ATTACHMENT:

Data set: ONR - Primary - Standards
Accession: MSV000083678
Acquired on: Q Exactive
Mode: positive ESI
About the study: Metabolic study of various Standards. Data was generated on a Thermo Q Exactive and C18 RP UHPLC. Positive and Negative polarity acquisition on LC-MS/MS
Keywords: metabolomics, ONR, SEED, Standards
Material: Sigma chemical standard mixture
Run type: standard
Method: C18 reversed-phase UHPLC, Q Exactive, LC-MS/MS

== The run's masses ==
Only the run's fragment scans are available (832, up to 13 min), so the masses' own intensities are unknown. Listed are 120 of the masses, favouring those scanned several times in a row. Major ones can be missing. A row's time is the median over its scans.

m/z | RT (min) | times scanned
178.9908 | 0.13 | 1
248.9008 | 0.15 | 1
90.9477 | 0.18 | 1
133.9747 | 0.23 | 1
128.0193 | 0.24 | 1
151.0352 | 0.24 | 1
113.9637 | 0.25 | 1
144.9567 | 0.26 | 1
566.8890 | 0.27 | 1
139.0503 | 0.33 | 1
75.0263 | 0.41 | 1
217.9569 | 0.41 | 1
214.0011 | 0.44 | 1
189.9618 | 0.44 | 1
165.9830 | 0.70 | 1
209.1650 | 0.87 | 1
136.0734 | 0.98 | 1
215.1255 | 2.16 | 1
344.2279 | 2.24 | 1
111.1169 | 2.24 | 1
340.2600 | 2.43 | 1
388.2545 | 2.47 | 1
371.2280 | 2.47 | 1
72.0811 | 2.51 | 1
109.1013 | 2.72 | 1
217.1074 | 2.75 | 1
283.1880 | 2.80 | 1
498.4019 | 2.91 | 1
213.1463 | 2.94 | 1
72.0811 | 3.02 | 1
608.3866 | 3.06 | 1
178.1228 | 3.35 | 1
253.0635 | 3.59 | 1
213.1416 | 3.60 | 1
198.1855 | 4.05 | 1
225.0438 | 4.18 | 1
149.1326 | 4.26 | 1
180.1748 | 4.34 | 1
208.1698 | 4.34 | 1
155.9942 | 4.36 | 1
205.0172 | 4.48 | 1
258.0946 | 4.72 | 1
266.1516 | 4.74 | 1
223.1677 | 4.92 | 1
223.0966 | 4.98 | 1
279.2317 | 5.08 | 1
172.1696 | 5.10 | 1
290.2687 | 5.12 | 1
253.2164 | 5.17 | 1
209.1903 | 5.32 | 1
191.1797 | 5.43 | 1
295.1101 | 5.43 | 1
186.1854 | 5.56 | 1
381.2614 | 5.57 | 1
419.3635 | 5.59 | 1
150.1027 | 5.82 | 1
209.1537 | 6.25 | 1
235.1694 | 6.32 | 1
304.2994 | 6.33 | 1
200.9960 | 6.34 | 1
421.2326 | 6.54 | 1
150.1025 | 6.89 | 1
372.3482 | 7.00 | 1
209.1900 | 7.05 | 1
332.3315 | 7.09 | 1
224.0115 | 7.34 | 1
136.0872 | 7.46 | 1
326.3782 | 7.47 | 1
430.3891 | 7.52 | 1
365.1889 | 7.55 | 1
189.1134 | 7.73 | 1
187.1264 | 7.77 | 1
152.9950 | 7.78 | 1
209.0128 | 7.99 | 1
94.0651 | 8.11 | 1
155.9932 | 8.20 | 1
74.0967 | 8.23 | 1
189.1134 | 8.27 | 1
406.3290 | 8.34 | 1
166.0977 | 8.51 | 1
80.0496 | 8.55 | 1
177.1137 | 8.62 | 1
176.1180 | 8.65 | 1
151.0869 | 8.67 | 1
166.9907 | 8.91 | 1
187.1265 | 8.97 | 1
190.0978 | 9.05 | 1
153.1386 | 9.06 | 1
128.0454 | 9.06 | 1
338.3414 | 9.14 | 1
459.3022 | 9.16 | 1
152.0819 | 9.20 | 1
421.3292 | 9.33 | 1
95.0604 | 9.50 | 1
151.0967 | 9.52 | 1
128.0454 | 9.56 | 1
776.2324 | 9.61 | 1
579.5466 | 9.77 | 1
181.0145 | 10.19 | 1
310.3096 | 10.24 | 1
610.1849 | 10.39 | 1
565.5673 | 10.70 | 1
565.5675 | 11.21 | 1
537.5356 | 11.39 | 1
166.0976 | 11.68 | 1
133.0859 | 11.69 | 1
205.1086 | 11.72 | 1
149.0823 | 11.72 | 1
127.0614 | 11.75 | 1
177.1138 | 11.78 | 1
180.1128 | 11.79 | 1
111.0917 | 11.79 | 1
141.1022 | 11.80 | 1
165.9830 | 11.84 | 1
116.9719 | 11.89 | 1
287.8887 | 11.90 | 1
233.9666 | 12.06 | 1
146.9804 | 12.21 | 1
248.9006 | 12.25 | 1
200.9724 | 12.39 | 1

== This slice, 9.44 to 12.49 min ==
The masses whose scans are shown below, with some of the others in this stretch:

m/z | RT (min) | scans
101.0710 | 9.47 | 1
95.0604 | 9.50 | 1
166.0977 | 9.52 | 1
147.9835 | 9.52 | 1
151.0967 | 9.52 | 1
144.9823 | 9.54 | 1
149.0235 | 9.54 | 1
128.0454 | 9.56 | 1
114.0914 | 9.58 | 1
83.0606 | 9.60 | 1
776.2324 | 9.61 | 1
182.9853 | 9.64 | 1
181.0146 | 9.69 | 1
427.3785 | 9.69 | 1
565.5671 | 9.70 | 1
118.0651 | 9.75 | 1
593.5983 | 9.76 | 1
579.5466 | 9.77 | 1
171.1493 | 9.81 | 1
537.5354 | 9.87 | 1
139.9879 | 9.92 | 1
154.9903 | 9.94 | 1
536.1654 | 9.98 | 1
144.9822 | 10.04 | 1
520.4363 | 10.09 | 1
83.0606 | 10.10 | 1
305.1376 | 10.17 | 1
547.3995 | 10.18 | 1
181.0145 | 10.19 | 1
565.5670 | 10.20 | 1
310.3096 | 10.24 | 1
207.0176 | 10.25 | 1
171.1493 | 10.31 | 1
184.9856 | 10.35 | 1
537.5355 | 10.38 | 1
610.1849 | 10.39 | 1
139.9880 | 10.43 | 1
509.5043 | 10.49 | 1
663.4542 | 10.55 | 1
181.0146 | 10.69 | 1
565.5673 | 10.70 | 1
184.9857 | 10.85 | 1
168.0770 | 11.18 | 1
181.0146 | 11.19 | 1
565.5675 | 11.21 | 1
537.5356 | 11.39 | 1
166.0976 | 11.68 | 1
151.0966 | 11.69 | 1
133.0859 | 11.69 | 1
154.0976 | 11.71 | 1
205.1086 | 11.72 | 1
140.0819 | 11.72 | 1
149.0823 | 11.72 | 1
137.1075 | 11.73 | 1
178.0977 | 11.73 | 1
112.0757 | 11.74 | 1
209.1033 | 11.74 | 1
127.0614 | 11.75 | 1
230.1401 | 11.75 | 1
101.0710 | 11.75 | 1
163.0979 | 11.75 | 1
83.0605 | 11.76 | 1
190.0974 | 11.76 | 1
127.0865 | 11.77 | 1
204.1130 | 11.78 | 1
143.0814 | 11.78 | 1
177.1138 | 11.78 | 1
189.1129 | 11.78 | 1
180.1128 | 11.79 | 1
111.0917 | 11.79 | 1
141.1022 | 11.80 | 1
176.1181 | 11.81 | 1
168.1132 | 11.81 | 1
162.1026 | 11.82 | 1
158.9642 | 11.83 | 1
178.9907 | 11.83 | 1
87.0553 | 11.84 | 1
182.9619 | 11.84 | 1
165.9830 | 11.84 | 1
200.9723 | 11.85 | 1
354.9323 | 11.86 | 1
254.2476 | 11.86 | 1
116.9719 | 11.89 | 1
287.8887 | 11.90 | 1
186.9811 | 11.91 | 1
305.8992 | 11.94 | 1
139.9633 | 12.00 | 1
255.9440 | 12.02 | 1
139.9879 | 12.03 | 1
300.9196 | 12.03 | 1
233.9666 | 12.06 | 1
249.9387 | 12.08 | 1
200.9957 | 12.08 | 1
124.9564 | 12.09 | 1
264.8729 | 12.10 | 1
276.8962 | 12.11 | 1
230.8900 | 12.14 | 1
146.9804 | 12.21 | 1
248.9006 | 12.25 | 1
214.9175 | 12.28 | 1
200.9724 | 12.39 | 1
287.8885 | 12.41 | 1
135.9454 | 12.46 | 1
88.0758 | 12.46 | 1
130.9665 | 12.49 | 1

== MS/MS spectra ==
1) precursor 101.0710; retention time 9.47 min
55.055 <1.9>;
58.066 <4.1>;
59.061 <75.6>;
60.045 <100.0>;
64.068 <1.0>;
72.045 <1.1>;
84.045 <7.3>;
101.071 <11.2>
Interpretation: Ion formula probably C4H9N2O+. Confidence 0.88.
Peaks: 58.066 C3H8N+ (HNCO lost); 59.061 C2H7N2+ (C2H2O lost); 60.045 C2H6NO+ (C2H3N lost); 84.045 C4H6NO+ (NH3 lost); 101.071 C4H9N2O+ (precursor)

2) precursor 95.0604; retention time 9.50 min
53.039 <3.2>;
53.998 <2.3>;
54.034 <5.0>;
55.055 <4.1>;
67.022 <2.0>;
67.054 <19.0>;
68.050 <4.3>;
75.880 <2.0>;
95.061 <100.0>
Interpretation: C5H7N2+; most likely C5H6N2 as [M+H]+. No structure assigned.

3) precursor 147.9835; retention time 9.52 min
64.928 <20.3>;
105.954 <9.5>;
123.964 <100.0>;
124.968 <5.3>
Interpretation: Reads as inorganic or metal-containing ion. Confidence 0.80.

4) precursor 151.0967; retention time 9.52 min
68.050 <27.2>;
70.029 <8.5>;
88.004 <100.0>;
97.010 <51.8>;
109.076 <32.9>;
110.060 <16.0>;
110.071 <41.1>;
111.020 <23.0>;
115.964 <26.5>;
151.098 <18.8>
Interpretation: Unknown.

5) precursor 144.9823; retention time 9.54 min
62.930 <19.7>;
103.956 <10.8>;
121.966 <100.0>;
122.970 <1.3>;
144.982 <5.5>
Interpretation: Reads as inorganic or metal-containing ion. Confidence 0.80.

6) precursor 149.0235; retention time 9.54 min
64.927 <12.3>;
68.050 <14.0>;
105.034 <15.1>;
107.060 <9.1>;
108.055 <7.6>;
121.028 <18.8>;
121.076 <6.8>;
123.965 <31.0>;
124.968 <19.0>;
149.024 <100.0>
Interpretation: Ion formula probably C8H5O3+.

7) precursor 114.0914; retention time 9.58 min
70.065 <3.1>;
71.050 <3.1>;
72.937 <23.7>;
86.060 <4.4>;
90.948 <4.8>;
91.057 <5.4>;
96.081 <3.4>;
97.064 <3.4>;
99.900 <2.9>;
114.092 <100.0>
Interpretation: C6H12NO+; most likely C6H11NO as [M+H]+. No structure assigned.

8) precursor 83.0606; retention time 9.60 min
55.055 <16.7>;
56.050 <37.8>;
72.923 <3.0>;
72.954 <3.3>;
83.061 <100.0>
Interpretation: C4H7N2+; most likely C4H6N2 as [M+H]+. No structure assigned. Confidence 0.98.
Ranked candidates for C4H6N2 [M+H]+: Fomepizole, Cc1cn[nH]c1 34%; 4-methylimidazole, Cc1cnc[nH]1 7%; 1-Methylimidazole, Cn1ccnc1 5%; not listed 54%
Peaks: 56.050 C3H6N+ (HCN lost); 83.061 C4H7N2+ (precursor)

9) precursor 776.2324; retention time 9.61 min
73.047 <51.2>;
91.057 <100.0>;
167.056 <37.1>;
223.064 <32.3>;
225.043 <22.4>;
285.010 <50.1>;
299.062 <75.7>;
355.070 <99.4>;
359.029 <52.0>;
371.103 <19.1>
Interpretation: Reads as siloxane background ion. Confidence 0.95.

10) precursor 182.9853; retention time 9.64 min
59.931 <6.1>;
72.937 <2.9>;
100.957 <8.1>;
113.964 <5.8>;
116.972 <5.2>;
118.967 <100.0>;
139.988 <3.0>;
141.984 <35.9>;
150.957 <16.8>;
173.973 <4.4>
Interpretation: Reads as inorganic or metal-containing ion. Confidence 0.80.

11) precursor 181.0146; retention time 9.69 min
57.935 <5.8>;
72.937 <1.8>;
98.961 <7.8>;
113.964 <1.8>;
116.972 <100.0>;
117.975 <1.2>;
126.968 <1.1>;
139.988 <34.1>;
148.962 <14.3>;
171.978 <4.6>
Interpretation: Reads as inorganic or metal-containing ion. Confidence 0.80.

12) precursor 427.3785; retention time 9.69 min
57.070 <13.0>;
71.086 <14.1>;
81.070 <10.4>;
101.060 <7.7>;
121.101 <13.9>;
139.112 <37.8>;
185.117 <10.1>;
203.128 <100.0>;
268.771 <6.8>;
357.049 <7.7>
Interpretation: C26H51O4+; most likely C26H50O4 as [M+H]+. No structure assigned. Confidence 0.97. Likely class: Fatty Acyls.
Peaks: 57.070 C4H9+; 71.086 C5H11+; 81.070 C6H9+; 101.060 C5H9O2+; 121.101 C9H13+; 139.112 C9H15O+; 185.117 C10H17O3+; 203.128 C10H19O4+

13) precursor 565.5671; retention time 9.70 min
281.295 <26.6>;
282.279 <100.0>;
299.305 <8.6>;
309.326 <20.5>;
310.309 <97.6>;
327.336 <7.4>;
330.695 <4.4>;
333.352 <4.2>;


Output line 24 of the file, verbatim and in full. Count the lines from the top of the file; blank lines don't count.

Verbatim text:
217.9569 | 0.41 | 1